Significance of Infrastructure
Infrastructure plays an important part in economic development of a state. Road is the chief means of communication for short distance travels. Bihar has 2318 km of National Highways, 4192 km of State highways, 12,579 km of district roads and over 69000 km of other roads. South Bihar has extensive network of roads linking major industrial locations in the state. The state would also encourage private sector involvement in maintenance of roads and bridges.

Table-1 Road Lengths in Bihar





























Source: Government of Bihar

Though Table-1 shows that there is no kutcha road in cities (MDR), they are no better than even kutcha roads either, if they happen to be smooth. The glimpse of road construction work was visible in parts of rural area about 40 km from Daltangunj. Oh, but that is Jharkhand now! I realised later.

Bihar can boast of 4/6-Lane Super Highway under the Golden Quadrilateral Project, which covers Mohania, Sasaram, Aurangabad, Sherghati and Bhaluachatti, while the East-West Corridor passes through northern districts such as Gopalganj, Muzaffarpur, Darbhanga, Phulparas, Forbesganj, Araria, Purnea and Kishanganj. The state has quadrilateral entry for the movement of goods and passenger traffic. While we can boast that the Indian road network is the second largest in the world, and the total length of roads, which was 4 lakh km in 1950-51, increased to 33 lakh km in 2006-07, repair works have found least attention.

Better roads hold greater significance for the rural areas of Bihar. According to a World Bank Report of 1997, it is estimated that 15 percent of crop produce is lost between the farm gate and the consumer because of poor roads and inappropriate storage facilities alone, adversely influencing the income of farmers. A study of infrastructure development says that development of transport and communication infrastructure enhances the mobility of people and information through reduction in cost and time. The resulting increase in interaction contributes to changes in attitudes and human capital development. In addition to facilitating agricultural commercialisation and diversification, rural infrastructure, particularly roads, consolidates the links between agricultural and non-agricultural activities within rural areas and between rural and urban areas.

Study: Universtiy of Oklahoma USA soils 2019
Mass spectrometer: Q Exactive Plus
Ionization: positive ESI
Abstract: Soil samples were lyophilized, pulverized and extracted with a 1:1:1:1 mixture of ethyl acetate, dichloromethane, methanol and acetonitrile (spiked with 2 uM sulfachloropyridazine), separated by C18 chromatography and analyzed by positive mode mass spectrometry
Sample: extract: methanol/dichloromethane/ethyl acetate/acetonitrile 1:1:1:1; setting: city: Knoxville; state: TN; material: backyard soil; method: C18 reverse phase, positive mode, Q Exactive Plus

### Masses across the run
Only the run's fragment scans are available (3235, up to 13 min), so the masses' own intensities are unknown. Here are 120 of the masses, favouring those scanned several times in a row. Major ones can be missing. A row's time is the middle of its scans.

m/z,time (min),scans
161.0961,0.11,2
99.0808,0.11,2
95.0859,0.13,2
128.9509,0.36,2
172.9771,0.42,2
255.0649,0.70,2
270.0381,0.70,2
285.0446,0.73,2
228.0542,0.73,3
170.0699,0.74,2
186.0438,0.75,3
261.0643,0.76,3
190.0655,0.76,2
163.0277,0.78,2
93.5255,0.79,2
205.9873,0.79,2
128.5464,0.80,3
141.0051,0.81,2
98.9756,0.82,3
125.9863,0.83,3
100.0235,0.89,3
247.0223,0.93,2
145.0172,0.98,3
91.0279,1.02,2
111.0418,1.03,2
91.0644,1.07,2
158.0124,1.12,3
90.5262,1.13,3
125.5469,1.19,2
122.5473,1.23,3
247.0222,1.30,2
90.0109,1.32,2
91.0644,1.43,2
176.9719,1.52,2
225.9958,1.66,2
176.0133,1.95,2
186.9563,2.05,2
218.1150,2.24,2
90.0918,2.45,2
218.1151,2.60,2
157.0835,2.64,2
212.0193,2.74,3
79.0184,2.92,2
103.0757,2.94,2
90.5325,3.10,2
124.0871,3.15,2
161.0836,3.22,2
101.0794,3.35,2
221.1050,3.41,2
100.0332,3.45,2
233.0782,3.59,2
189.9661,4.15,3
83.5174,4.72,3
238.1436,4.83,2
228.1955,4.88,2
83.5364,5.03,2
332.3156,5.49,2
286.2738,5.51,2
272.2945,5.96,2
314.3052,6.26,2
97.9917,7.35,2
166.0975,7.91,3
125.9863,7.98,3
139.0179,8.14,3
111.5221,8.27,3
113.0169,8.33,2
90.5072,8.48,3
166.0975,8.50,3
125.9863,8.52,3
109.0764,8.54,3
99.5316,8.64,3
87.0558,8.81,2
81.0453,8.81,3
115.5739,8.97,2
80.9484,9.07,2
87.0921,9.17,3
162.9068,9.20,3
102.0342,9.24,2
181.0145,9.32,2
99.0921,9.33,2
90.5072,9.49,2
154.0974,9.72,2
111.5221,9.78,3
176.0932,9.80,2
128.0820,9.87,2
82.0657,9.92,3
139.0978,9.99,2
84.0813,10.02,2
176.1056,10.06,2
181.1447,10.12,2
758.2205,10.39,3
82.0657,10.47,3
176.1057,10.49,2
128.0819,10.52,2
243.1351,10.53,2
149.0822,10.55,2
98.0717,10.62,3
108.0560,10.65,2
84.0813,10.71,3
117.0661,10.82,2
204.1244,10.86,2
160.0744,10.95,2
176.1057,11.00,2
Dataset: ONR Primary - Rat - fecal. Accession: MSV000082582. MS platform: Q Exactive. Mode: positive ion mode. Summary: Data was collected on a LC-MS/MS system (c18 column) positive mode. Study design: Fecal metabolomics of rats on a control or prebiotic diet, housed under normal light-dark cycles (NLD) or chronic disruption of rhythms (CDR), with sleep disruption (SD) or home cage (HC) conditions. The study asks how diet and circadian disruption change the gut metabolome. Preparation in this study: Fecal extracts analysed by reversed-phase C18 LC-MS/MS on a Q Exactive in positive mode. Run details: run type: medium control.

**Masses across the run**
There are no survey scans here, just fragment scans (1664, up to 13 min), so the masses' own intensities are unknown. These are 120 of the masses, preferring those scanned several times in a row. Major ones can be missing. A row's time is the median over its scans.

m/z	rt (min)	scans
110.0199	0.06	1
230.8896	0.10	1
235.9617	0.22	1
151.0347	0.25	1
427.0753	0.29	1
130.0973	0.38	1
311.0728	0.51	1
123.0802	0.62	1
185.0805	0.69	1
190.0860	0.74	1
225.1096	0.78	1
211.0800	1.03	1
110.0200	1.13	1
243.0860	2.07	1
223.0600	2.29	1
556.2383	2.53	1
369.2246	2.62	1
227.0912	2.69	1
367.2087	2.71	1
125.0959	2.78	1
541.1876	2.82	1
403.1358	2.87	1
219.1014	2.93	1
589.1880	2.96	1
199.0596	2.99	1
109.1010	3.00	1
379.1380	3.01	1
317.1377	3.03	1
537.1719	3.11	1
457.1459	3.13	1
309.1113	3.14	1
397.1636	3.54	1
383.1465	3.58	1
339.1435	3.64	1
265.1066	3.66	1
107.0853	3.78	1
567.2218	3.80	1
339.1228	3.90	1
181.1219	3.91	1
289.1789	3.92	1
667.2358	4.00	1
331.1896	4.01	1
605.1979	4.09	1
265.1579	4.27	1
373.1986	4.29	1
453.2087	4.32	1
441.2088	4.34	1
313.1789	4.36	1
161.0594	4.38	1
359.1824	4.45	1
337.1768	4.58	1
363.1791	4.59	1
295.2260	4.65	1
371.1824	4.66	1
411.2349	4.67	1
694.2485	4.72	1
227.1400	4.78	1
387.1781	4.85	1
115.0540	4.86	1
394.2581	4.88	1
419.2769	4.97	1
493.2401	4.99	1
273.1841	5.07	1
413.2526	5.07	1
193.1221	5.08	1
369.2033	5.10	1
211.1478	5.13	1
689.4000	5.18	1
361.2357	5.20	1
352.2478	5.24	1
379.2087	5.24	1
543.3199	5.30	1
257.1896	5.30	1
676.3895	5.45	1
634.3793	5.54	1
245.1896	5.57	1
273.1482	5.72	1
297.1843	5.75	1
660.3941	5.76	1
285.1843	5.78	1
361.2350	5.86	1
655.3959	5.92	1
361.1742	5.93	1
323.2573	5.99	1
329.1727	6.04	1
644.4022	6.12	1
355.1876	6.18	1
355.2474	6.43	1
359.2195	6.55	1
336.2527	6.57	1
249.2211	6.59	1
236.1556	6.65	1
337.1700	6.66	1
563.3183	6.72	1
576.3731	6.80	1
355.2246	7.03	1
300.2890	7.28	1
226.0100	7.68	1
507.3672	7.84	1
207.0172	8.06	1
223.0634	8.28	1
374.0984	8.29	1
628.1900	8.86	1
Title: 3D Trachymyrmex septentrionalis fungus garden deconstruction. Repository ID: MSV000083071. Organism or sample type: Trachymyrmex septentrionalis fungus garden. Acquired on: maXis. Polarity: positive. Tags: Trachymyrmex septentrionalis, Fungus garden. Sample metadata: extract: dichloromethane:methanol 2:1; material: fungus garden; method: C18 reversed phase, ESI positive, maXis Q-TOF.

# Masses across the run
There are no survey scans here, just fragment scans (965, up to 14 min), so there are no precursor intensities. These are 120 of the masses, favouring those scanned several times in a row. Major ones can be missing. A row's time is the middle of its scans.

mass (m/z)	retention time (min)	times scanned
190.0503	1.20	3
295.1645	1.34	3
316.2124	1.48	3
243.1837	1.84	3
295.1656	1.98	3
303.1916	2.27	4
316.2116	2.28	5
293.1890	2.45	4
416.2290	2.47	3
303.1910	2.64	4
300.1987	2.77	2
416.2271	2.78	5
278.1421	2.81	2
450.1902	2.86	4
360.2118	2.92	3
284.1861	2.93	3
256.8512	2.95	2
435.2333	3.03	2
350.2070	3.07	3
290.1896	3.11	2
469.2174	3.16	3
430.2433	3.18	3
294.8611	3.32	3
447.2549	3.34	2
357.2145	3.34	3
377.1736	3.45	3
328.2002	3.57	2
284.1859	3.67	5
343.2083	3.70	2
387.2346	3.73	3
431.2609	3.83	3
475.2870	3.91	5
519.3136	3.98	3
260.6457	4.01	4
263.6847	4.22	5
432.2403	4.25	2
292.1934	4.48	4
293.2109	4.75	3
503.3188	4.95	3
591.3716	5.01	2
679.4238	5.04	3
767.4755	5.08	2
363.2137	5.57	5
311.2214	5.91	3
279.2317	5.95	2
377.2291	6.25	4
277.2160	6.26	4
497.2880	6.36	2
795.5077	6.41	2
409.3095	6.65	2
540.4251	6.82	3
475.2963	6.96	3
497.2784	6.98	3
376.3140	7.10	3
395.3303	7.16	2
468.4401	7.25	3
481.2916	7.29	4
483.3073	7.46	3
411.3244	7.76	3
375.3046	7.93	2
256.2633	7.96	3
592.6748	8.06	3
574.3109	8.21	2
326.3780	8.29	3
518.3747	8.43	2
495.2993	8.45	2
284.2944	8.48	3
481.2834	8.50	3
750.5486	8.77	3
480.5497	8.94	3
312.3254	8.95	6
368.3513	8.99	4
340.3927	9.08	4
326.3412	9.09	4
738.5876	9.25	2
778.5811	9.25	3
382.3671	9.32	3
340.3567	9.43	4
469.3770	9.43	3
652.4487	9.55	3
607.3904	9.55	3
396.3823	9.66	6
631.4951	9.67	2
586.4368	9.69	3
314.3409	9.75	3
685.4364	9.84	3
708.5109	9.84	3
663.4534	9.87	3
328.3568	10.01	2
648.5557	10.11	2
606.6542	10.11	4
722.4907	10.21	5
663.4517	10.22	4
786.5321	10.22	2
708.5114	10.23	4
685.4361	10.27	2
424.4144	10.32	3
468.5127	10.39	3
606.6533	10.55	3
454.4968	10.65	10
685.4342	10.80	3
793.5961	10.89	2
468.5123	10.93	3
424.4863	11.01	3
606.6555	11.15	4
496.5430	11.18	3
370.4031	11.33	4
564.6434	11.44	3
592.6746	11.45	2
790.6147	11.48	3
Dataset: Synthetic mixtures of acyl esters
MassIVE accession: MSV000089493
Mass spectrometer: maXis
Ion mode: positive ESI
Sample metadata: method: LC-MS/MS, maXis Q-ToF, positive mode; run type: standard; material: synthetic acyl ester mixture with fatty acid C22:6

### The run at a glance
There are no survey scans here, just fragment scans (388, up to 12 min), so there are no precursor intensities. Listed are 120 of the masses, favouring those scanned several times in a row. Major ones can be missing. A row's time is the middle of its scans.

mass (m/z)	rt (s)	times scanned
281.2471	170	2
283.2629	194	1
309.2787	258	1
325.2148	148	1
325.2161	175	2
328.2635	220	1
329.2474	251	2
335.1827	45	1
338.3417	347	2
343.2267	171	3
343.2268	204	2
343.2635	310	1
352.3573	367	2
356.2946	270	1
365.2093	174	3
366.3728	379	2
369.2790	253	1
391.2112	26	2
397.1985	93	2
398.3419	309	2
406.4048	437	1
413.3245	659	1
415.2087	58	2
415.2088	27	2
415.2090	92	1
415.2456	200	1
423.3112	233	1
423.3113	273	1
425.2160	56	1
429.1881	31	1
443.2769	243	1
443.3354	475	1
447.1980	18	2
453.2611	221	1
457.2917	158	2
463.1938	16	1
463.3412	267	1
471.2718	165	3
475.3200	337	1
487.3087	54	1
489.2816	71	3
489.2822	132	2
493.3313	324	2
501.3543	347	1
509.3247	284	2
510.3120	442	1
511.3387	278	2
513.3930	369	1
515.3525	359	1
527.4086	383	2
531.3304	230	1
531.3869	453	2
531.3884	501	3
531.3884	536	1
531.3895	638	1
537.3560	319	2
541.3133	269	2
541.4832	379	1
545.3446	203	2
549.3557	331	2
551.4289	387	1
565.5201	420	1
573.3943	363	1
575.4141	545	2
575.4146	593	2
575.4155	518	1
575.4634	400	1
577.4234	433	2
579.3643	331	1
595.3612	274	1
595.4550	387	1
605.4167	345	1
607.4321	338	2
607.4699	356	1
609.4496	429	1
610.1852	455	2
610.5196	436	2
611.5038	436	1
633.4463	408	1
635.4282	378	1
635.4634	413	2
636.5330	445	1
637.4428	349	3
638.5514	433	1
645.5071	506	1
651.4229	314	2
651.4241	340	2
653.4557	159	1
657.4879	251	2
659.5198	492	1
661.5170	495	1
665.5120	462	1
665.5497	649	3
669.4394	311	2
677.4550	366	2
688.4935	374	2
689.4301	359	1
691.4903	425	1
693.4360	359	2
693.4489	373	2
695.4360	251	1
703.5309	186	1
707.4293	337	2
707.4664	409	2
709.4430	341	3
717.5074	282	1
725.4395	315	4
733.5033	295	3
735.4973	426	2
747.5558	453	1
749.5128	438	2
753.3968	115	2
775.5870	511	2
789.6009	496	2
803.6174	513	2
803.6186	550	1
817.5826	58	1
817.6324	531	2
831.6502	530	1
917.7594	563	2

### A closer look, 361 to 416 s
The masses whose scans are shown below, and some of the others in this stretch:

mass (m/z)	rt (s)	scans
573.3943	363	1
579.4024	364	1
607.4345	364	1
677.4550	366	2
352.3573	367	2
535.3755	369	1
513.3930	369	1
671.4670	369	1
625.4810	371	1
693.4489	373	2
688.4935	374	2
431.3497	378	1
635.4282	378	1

A USAID report says that the ex-poste study of the effects of rural roads improvement in the Philippines revealed improved economic social and human services indicators, as a result of improvement in rural roads. The gross household income increased by 28 percent primarily due to cheaper and more reliable transport, cheaper farm inputs, higher farm gate prices and large share of major crops sold directly in markets. There was increased non-farm employment, better access to education, health and farm management services, improved recreation facilities and information flows.

In a new dawn of good governance that the people of Bihar have started smelling with the arrival of the new government, the expectations are high. What is needed is the focused approach towards infrastructure development, especially betterment of means of communication, among others, which would ultimately fetch investment to the state. And this is one area in which people have least intervention; it is the government that would help build roads. There is but truth why all roads lead to Rome. Let us pause for a while.